Alberta Inclusive Innovation Initiative gets down to business

New workshop series offers entrepreneurial skills to diverse groups

Photo of  Maha Morsi.

Maha Morsi is launching two businesses with the knowledge she gained in the Alberta Inclusive Innovation Initiative (AI³) workshops held at Mount Royal University.

Maha Morsi knew she wanted to launch her own business, but wasn’t sure if she was cut out to be an entrepreneur.

However, after attending a series of free entrepreneurial workshops offered by Mount Royal University, HSBC and the Diversity Institute at Ryerson University, the 43-year-old is confident she has what it takes. What’s more, the knowledge Morsi gained in the Alberta Inclusive Innovation Initiative (AI³) workshops provided her a foundation from which to launch two new businesses.

“I was hesitant that I had the capabilities to start my business, even though I have the background and skills,” says Morsi, who earned a bachelor’s degree in accounting and a teaching diploma in her home country of Egypt. “But in the first workshop, I found myself checking off the requirements of an entrepreneur: I’m a problem-solver. I have skills in management. I’m motivated.”

Morsi is one of approximately 60 students who enrolled in the five AI³ sessions, which are designed for diverse groups — including newcomers to Canada, Indigenous Peoples, women and youth. The initial offering was slated for 45 students, but capacity was increased to accommodate demand. 

“The level of curiosity and desire to learn as much as possible was very high. The students really showed a strong commitment to doing things right and improving the chances of business success,” says Judy McMillan-Evans, a longtime instructor with the Faculty of Continuing Education at Mount Royal University who led two of the workshops. “We saw a real range of participants, from those in their 20s to those in their 60s. About 20 percent of them already have their own businesses, and want support in growing or improving what they’ve built so far.”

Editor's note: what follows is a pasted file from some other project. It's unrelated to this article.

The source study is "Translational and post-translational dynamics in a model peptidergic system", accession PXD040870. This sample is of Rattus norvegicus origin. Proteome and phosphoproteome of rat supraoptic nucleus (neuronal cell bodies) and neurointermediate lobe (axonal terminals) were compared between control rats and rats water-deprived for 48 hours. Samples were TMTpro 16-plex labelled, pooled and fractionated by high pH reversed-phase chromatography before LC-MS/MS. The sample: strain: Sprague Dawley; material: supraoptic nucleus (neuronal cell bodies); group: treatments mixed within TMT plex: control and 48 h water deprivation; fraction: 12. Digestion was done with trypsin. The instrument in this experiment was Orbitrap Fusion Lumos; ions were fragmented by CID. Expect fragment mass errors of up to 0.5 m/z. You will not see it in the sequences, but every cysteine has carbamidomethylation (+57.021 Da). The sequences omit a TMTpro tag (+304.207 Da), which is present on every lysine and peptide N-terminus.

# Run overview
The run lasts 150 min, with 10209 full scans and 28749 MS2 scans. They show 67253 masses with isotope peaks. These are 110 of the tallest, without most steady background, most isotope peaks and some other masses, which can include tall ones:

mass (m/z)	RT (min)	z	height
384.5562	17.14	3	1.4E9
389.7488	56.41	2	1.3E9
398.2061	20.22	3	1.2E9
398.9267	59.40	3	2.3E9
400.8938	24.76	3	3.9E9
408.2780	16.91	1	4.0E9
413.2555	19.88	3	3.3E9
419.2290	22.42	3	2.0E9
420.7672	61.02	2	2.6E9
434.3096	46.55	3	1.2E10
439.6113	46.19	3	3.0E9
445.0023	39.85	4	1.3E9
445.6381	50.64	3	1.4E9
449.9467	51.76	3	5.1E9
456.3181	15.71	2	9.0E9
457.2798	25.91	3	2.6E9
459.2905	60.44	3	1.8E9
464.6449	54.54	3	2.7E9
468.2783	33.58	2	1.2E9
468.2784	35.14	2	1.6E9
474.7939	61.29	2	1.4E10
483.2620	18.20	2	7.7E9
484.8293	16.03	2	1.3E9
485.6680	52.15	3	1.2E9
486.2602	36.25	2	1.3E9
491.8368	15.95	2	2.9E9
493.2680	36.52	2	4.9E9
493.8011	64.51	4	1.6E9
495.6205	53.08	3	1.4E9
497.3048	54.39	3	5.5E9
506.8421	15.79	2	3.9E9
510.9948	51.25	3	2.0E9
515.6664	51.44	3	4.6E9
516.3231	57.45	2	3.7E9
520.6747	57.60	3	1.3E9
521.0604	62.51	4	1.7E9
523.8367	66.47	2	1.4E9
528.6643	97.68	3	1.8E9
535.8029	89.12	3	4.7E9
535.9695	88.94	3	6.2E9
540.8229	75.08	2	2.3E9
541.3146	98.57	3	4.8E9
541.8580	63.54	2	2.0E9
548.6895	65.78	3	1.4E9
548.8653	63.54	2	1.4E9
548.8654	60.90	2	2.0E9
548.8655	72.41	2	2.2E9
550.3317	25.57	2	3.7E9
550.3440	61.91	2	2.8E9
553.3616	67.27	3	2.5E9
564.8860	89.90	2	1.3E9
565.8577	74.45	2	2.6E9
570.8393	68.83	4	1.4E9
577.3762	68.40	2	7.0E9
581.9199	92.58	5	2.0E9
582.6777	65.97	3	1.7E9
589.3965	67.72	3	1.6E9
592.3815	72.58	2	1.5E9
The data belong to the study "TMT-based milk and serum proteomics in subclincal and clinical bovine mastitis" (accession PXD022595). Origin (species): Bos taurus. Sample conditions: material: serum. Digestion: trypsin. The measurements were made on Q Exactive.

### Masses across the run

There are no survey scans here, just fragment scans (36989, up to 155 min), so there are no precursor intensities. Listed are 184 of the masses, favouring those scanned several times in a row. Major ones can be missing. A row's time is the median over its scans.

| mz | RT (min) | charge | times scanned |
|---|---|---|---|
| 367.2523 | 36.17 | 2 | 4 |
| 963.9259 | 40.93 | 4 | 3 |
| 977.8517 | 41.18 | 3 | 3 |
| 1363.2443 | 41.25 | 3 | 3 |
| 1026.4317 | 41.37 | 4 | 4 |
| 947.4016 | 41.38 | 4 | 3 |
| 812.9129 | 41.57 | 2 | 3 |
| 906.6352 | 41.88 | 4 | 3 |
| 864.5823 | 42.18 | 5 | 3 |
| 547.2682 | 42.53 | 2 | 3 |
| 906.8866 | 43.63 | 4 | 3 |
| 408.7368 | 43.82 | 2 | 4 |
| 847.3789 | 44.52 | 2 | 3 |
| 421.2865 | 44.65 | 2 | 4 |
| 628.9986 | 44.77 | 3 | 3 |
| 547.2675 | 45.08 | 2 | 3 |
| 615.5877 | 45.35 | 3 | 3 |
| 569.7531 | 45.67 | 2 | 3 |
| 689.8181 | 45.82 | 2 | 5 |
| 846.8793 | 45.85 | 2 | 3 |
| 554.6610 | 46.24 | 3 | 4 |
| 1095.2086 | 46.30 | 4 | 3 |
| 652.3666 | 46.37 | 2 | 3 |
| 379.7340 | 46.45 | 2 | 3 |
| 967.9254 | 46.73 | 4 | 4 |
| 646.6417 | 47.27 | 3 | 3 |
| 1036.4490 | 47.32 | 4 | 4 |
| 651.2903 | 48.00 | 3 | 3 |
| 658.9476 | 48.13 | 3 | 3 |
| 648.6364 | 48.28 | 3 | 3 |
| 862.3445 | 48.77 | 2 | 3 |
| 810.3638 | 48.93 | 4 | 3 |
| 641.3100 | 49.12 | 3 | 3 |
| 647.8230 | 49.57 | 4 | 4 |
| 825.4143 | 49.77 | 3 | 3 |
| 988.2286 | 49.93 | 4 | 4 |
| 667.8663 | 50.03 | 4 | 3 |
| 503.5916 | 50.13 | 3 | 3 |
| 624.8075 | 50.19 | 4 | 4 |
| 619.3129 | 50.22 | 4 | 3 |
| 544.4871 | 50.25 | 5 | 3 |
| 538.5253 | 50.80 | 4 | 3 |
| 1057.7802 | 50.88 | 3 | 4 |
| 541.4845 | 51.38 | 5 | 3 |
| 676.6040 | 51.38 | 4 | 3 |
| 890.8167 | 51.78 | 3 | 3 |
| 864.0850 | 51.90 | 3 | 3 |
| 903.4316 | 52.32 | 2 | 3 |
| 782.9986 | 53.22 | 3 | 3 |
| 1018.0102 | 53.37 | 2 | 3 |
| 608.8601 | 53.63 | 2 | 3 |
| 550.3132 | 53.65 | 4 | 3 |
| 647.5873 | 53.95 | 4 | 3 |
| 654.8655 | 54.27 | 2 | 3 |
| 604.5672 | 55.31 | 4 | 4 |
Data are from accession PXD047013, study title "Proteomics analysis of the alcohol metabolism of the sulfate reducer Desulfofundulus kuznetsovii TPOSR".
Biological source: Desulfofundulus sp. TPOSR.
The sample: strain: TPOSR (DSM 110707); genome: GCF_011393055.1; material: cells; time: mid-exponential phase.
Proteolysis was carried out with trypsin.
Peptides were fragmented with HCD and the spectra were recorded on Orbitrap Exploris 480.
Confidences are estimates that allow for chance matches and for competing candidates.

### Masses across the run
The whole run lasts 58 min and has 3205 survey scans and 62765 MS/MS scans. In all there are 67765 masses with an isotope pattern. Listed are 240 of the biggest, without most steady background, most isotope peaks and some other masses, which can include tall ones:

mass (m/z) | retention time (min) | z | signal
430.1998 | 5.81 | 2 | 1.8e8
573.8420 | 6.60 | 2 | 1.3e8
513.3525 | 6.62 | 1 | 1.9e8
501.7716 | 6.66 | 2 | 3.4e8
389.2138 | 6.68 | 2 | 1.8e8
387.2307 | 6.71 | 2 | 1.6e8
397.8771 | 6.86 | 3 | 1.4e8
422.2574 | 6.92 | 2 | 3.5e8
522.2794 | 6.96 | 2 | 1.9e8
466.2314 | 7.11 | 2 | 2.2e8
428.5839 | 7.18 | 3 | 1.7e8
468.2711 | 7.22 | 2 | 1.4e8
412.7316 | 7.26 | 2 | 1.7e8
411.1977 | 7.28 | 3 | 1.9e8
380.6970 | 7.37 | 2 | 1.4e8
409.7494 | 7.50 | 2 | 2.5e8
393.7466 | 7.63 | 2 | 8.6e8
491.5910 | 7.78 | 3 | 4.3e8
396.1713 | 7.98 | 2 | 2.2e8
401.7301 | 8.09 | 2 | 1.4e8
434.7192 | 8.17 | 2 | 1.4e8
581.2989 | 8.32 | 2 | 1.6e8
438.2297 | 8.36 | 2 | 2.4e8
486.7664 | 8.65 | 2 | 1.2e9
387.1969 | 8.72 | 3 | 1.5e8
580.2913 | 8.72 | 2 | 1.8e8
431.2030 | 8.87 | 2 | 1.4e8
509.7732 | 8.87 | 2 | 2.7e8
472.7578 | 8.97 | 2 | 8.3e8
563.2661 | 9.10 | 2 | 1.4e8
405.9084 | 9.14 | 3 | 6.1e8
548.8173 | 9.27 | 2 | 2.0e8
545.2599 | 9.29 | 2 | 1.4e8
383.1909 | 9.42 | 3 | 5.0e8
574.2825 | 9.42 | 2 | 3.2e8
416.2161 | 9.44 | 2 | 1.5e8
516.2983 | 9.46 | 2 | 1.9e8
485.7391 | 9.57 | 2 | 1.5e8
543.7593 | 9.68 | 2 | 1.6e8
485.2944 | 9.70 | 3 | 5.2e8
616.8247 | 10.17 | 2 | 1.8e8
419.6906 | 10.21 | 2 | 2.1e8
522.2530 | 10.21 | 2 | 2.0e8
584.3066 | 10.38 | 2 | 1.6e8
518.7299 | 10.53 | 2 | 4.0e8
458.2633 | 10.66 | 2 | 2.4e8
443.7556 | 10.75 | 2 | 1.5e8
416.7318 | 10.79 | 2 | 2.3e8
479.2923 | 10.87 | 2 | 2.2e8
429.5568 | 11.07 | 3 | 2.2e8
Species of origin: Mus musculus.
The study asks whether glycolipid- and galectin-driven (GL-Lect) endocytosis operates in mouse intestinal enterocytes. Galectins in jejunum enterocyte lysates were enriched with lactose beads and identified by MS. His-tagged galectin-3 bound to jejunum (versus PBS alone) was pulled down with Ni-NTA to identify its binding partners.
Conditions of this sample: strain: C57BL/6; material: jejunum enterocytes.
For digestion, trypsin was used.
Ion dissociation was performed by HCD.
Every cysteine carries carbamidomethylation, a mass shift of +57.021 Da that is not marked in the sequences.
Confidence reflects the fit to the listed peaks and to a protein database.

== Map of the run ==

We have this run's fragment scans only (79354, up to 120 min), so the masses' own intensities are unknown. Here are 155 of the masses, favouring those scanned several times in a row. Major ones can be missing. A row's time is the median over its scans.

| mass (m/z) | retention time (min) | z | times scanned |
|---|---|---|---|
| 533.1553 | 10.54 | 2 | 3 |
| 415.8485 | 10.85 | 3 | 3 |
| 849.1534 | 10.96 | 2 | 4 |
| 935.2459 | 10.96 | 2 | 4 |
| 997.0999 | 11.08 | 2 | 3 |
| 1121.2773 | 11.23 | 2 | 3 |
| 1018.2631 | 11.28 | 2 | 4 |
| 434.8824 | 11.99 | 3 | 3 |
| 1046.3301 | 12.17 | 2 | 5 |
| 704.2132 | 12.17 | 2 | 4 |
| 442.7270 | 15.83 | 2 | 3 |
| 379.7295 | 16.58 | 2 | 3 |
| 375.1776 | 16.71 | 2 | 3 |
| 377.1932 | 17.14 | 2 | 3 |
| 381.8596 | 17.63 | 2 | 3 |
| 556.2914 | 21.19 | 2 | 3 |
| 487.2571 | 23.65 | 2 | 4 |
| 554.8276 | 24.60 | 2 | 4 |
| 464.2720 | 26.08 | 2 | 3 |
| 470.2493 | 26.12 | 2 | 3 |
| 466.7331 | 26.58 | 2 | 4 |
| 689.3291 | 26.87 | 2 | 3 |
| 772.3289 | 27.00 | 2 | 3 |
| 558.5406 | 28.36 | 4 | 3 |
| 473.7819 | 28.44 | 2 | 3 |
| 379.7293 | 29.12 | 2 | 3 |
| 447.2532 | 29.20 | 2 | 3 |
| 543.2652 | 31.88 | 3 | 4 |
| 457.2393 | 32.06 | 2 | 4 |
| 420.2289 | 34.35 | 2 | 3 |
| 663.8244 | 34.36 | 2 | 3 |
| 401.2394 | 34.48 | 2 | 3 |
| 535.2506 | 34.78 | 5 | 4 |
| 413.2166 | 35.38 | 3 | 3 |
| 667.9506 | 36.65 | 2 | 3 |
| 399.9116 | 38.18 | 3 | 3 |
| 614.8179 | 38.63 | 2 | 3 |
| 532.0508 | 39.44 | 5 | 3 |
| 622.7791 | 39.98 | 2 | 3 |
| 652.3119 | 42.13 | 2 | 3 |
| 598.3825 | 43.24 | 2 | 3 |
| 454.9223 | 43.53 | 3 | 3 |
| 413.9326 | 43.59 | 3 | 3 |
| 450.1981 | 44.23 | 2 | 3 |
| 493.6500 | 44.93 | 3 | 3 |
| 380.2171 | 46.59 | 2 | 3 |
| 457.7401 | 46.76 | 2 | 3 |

The workshops covered topics such as sales skills, Microsoft Excel, financial accounting and marketing, says McMillian-Evans, who also teaches in Mount Royal’s Entrepreneurship Certificate program.

“As Calgary navigates its new economy, providing up-to-date, relevant programming that meets the needs of all parts of the community is a priority for Mount Royal,” says Dimitra Fotopoulos, Director, Faculty of Continuing Education at Mount Royal. “We’re proud to support these students as they determine what their business might be and what they need to do to increase their success.”

Participants in the Alberta Inclusive Innovation Initiative workshops at Mount Royal University.

Participants in the Alberta Inclusive Innovation Initiative (AI³) workshops at Mount Royal gained knowledge and skills in entrepreneurship, marketing, Excel, creating a business model canvas and financial management. 

Morsi, who immigrated to Canada from Egypt in 2015, worked at the provincial Office of the Public Guardian and Trustee, but her contract ended in the fall of 2019. She’s been looking for a full-time position, but hasn’t landed anything yet. While she’s going to continue her job search, Morsi will be putting more of her energy into her two business ventures: a math tutoring centre, which she is passionate about, and becoming a financial advisor, specializing in retirement.

“I have struggled a lot in life. But I still have lots of potential and the ability to motivate others,” says Morsi, a single mother with two children who has overcome personal challenges and experienced the seismic life shift of immigrating. “Everyone can overcome obstacles and achieve their goals as long as they believe in themselves and know their capabilities.”

Wendy Cukier, academic director and founder of the Diversity Institute, says that while Canada is facing a skills shortage, unemployment and under-employment remain challenges, particularly for diverse groups such as newcomers, women and Indigenous Peoples.

“While entrepreneurship has often been considered a last resort for people who cannot find jobs, we view it as a great opportunity to develop transferable skills that will not only help people start new businesses and jobs, but are increasingly in demand among employers,” Cukier says.

Before the workshops had ended, Morsi began working towards becoming a licensed insurance agent and financial advisor. Pete Molenaar, head of corporate banking, Western region, HSBC Bank Canada, says the experience of students such as Morsi is what AI³ is all about.

“At HSBC, we strive towards an environment where diverse viewpoints and life experiences are valued and celebrated. That is why we are proud to support this program for entrepreneurial Canadians, helping them to reach their goals and thrive,” Molenaar says.

March 3, 2020 — Ruth Myles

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